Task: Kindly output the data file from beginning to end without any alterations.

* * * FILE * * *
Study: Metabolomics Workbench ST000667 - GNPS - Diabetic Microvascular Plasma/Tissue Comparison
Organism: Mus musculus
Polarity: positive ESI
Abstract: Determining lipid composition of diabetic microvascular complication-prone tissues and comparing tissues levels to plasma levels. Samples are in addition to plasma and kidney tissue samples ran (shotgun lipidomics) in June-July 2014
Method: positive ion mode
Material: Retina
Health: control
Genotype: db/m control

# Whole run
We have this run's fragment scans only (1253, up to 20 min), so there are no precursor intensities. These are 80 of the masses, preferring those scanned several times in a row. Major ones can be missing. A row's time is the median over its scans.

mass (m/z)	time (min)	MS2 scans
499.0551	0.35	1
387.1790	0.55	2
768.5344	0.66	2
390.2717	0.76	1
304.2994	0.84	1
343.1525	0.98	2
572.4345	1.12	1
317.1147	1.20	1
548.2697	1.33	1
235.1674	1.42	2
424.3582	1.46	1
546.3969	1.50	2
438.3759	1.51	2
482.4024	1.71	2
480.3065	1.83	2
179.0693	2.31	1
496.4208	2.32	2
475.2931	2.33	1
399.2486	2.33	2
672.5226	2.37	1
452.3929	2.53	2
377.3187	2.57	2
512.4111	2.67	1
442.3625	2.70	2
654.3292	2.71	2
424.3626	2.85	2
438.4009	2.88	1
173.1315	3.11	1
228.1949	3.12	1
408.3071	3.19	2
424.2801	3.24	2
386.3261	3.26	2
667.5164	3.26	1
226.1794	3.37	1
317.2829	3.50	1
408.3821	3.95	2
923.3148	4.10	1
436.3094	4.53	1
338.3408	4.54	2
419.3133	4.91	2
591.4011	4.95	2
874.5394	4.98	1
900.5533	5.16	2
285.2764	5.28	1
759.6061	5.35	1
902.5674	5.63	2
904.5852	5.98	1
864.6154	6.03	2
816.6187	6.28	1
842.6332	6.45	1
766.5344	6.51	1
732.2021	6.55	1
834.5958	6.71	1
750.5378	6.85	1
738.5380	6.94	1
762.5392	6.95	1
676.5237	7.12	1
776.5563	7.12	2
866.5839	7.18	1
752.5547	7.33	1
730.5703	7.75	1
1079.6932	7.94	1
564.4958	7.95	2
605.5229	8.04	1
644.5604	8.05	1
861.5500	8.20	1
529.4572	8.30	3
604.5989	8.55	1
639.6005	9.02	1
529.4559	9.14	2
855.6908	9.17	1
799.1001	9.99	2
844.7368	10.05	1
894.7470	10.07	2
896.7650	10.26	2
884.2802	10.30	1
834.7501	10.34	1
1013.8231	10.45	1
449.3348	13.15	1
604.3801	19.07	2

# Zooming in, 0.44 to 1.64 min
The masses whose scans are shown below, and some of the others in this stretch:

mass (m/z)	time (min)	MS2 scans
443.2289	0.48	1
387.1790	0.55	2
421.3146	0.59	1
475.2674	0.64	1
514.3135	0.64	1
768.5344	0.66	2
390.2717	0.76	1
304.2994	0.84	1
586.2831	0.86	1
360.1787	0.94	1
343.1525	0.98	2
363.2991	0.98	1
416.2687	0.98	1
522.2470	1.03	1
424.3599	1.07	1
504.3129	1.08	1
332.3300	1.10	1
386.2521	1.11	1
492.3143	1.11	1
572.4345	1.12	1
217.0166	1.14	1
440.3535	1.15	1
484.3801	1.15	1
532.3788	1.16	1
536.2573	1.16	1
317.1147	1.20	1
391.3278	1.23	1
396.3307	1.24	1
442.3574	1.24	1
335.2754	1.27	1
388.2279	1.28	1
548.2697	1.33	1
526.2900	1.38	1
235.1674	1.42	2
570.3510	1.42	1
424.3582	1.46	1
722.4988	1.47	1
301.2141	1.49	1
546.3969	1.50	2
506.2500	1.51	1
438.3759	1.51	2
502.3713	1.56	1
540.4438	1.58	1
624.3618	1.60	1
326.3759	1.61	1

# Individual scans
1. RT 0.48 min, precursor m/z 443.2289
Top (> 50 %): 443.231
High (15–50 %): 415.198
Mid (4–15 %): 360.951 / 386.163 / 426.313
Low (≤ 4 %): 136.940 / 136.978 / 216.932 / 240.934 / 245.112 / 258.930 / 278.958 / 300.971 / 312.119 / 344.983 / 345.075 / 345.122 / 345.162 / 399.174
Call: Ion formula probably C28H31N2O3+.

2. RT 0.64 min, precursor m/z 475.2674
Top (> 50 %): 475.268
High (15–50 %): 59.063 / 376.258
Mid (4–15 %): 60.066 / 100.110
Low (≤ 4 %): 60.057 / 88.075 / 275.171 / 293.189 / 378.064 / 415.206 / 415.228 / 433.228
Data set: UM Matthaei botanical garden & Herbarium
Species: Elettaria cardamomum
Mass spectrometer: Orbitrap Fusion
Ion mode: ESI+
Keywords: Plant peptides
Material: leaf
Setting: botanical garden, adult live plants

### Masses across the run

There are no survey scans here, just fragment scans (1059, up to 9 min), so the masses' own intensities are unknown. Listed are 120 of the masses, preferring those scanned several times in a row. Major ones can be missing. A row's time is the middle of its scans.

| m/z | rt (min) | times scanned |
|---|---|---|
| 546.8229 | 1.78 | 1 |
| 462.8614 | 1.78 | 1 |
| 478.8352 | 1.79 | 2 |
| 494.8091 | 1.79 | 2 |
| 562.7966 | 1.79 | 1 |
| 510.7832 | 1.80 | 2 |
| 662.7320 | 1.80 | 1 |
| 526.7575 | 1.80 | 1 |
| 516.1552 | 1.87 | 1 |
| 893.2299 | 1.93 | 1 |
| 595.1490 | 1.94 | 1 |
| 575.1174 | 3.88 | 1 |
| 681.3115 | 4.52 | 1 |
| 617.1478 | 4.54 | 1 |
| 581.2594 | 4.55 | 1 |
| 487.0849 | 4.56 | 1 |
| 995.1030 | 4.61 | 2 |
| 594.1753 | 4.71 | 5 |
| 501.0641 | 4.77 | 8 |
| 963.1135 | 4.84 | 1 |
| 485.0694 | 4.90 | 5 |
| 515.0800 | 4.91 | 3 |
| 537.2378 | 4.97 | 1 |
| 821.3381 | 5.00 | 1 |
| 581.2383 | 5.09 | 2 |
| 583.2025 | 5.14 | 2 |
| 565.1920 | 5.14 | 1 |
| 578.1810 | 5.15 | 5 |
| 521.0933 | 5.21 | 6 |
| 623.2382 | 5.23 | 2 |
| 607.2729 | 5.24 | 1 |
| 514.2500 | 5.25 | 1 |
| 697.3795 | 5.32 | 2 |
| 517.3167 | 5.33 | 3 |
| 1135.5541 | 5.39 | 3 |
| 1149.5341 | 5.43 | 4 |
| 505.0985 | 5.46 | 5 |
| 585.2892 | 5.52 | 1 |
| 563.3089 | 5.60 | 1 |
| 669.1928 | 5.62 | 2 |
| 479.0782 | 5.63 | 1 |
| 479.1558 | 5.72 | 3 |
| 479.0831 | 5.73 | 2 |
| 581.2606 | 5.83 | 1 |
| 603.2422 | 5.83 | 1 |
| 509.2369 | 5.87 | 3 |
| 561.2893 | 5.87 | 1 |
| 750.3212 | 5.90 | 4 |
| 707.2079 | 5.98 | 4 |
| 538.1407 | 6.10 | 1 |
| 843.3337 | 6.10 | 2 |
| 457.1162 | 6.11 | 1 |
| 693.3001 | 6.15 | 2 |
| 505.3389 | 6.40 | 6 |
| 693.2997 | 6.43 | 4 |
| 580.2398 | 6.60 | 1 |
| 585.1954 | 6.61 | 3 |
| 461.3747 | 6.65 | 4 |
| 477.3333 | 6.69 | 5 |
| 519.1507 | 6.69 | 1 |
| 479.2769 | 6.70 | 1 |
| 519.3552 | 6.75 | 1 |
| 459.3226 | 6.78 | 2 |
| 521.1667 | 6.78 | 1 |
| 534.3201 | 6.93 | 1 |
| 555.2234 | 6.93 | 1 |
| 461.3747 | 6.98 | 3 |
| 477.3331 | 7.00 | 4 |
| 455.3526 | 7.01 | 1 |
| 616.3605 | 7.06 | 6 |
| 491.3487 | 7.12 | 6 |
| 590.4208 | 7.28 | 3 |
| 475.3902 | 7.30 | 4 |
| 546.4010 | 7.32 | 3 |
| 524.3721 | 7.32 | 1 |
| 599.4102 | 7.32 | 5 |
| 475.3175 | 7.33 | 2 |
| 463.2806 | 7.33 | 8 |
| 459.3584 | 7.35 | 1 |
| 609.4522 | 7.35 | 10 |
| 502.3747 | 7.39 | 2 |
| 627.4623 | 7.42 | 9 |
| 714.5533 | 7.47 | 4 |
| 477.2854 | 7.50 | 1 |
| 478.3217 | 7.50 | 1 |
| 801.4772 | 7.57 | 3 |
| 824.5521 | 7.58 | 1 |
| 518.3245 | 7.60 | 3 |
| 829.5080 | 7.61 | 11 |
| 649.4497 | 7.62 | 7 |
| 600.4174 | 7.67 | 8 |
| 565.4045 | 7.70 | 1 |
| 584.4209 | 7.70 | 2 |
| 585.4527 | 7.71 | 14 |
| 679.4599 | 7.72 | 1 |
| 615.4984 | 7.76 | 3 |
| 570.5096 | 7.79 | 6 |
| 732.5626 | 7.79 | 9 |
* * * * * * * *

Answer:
Study: Metabolomics Workbench ST000667 - GNPS - Diabetic Microvascular Plasma/Tissue Comparison
Organism: Mus musculus
Polarity: positive ESI
Abstract: Determining lipid composition of diabetic microvascular complication-prone tissues and comparing tissues levels to plasma levels. Samples are in addition to plasma and kidney tissue samples ran (shotgun lipidomics) in June-July 2014
Method: positive ion mode
Material: Retina
Health: control
Genotype: db/m control

# Whole run
We have this run's fragment scans only (1253, up to 20 min), so there are no precursor intensities. These are 80 of the masses, preferring those scanned several times in a row. Major ones can be missing. A row's time is the median over its scans.

mass (m/z)	time (min)	MS2 scans
499.0551	0.35	1
387.1790	0.55	2
768.5344	0.66	2
390.2717	0.76	1
304.2994	0.84	1
343.1525	0.98	2
572.4345	1.12	1
317.1147	1.20	1
548.2697	1.33	1
235.1674	1.42	2
424.3582	1.46	1
546.3969	1.50	2
438.3759	1.51	2
482.4024	1.71	2
480.3065	1.83	2
179.0693	2.31	1
496.4208	2.32	2
475.2931	2.33	1
399.2486	2.33	2
672.5226	2.37	1
452.3929	2.53	2
377.3187	2.57	2
512.4111	2.67	1
442.3625	2.70	2
654.3292	2.71	2
424.3626	2.85	2
438.4009	2.88	1
173.1315	3.11	1
228.1949	3.12	1
408.3071	3.19	2
424.2801	3.24	2
386.3261	3.26	2
667.5164	3.26	1
226.1794	3.37	1
317.2829	3.50	1
408.3821	3.95	2
923.3148	4.10	1
436.3094	4.53	1
338.3408	4.54	2
419.3133	4.91	2
591.4011	4.95	2
874.5394	4.98	1
900.5533	5.16	2
285.2764	5.28	1
759.6061	5.35	1
902.5674	5.63	2
904.5852	5.98	1
864.6154	6.03	2
816.6187	6.28	1
842.6332	6.45	1
766.5344	6.51	1
732.2021	6.55	1
834.5958	6.71	1
750.5378	6.85	1
738.5380	6.94	1
762.5392	6.95	1
676.5237	7.12	1
776.5563	7.12	2
866.5839	7.18	1
752.5547	7.33	1
730.5703	7.75	1
1079.6932	7.94	1
564.4958	7.95	2
605.5229	8.04	1
644.5604	8.05	1
861.5500	8.20	1
529.4572	8.30	3
604.5989	8.55	1
639.6005	9.02	1
529.4559	9.14	2
855.6908	9.17	1
799.1001	9.99	2
844.7368	10.05	1
894.7470	10.07	2
896.7650	10.26	2
884.2802	10.30	1
834.7501	10.34	1
1013.8231	10.45	1
449.3348	13.15	1
604.3801	19.07	2

# Zooming in, 0.44 to 1.64 min
The masses whose scans are shown below, and some of the others in this stretch:

mass (m/z)	time (min)	MS2 scans
443.2289	0.48	1
387.1790	0.55	2
421.3146	0.59	1
475.2674	0.64	1
514.3135	0.64	1
768.5344	0.66	2
390.2717	0.76	1
304.2994	0.84	1
586.2831	0.86	1
360.1787	0.94	1
343.1525	0.98	2
363.2991	0.98	1
416.2687	0.98	1
522.2470	1.03	1
424.3599	1.07	1
504.3129	1.08	1
332.3300	1.10	1
386.2521	1.11	1
492.3143	1.11	1
572.4345	1.12	1
217.0166	1.14	1
440.3535	1.15	1
484.3801	1.15	1
532.3788	1.16	1
536.2573	1.16	1
317.1147	1.20	1
391.3278	1.23	1
396.3307	1.24	1
442.3574	1.24	1
335.2754	1.27	1
388.2279	1.28	1
548.2697	1.33	1
526.2900	1.38	1
235.1674	1.42	2
570.3510	1.42	1
424.3582	1.46	1
722.4988	1.47	1
301.2141	1.49	1
546.3969	1.50	2
506.2500	1.51	1
438.3759	1.51	2
502.3713	1.56	1
540.4438	1.58	1
624.3618	1.60	1
326.3759	1.61	1

# Individual scans
1. RT 0.48 min, precursor m/z 443.2289
Top (> 50 %): 443.231
High (15–50 %): 415.198
Mid (4–15 %): 360.951 / 386.163 / 426.313
Low (≤ 4 %): 136.940 / 136.978 / 216.932 / 240.934 / 245.112 / 258.930 / 278.958 / 300.971 / 312.119 / 344.983 / 345.075 / 345.122 / 345.162 / 399.174
Call: Ion formula probably C28H31N2O3+.

2. RT 0.64 min, precursor m/z 475.2674
Top (> 50 %): 475.268
High (15–50 %): 59.063 / 376.258
Mid (4–15 %): 60.066 / 100.110
Low (≤ 4 %): 60.057 / 88.075 / 275.171 / 293.189 / 378.064 / 415.206 / 415.228 / 433.228
Data set: UM Matthaei botanical garden & Herbarium
Species: Elettaria cardamomum
Mass spectrometer: Orbitrap Fusion
Ion mode: ESI+
Keywords: Plant peptides
Material: leaf
Setting: botanical garden, adult live plants

### Masses across the run

There are no survey scans here, just fragment scans (1059, up to 9 min), so the masses' own intensities are unknown. Listed are 120 of the masses, preferring those scanned several times in a row. Major ones can be missing. A row's time is the middle of its scans.

| m/z | rt (min) | times scanned |
|---|---|---|
| 546.8229 | 1.78 | 1 |
| 462.8614 | 1.78 | 1 |
| 478.8352 | 1.79 | 2 |
| 494.8091 | 1.79 | 2 |
| 562.7966 | 1.79 | 1 |
| 510.7832 | 1.80 | 2 |
| 662.7320 | 1.80 | 1 |
| 526.7575 | 1.80 | 1 |
| 516.1552 | 1.87 | 1 |
| 893.2299 | 1.93 | 1 |
| 595.1490 | 1.94 | 1 |
| 575.1174 | 3.88 | 1 |
| 681.3115 | 4.52 | 1 |
| 617.1478 | 4.54 | 1 |
| 581.2594 | 4.55 | 1 |
| 487.0849 | 4.56 | 1 |
| 995.1030 | 4.61 | 2 |
| 594.1753 | 4.71 | 5 |
| 501.0641 | 4.77 | 8 |
| 963.1135 | 4.84 | 1 |
| 485.0694 | 4.90 | 5 |
| 515.0800 | 4.91 | 3 |
| 537.2378 | 4.97 | 1 |
| 821.3381 | 5.00 | 1 |
| 581.2383 | 5.09 | 2 |
| 583.2025 | 5.14 | 2 |
| 565.1920 | 5.14 | 1 |
| 578.1810 | 5.15 | 5 |
| 521.0933 | 5.21 | 6 |
| 623.2382 | 5.23 | 2 |
| 607.2729 | 5.24 | 1 |
| 514.2500 | 5.25 | 1 |
| 697.3795 | 5.32 | 2 |
| 517.3167 | 5.33 | 3 |
| 1135.5541 | 5.39 | 3 |
| 1149.5341 | 5.43 | 4 |
| 505.0985 | 5.46 | 5 |
| 585.2892 | 5.52 | 1 |
| 563.3089 | 5.60 | 1 |
| 669.1928 | 5.62 | 2 |
| 479.0782 | 5.63 | 1 |
| 479.1558 | 5.72 | 3 |
| 479.0831 | 5.73 | 2 |
| 581.2606 | 5.83 | 1 |
| 603.2422 | 5.83 | 1 |
| 509.2369 | 5.87 | 3 |
| 561.2893 | 5.87 | 1 |
| 750.3212 | 5.90 | 4 |
| 707.2079 | 5.98 | 4 |
| 538.1407 | 6.10 | 1 |
| 843.3337 | 6.10 | 2 |
| 457.1162 | 6.11 | 1 |
| 693.3001 | 6.15 | 2 |
| 505.3389 | 6.40 | 6 |
| 693.2997 | 6.43 | 4 |
| 580.2398 | 6.60 | 1 |
| 585.1954 | 6.61 | 3 |
| 461.3747 | 6.65 | 4 |
| 477.3333 | 6.69 | 5 |
| 519.1507 | 6.69 | 1 |
| 479.2769 | 6.70 | 1 |
| 519.3552 | 6.75 | 1 |
| 459.3226 | 6.78 | 2 |
| 521.1667 | 6.78 | 1 |
| 534.3201 | 6.93 | 1 |
| 555.2234 | 6.93 | 1 |
| 461.3747 | 6.98 | 3 |
| 477.3331 | 7.00 | 4 |
| 455.3526 | 7.01 | 1 |
| 616.3605 | 7.06 | 6 |
| 491.3487 | 7.12 | 6 |
| 590.4208 | 7.28 | 3 |
| 475.3902 | 7.30 | 4 |
| 546.4010 | 7.32 | 3 |
| 524.3721 | 7.32 | 1 |
| 599.4102 | 7.32 | 5 |
| 475.3175 | 7.33 | 2 |
| 463.2806 | 7.33 | 8 |
| 459.3584 | 7.35 | 1 |
| 609.4522 | 7.35 | 10 |
| 502.3747 | 7.39 | 2 |
| 627.4623 | 7.42 | 9 |
| 714.5533 | 7.47 | 4 |
| 477.2854 | 7.50 | 1 |
| 478.3217 | 7.50 | 1 |
| 801.4772 | 7.57 | 3 |
| 824.5521 | 7.58 | 1 |
| 518.3245 | 7.60 | 3 |
| 829.5080 | 7.61 | 11 |
| 649.4497 | 7.62 | 7 |
| 600.4174 | 7.67 | 8 |
| 565.4045 | 7.70 | 1 |
| 584.4209 | 7.70 | 2 |
| 585.4527 | 7.71 | 14 |
| 679.4599 | 7.72 | 1 |
| 615.4984 | 7.76 | 3 |
| 570.5096 | 7.79 | 6 |
| 732.5626 | 7.79 | 9 |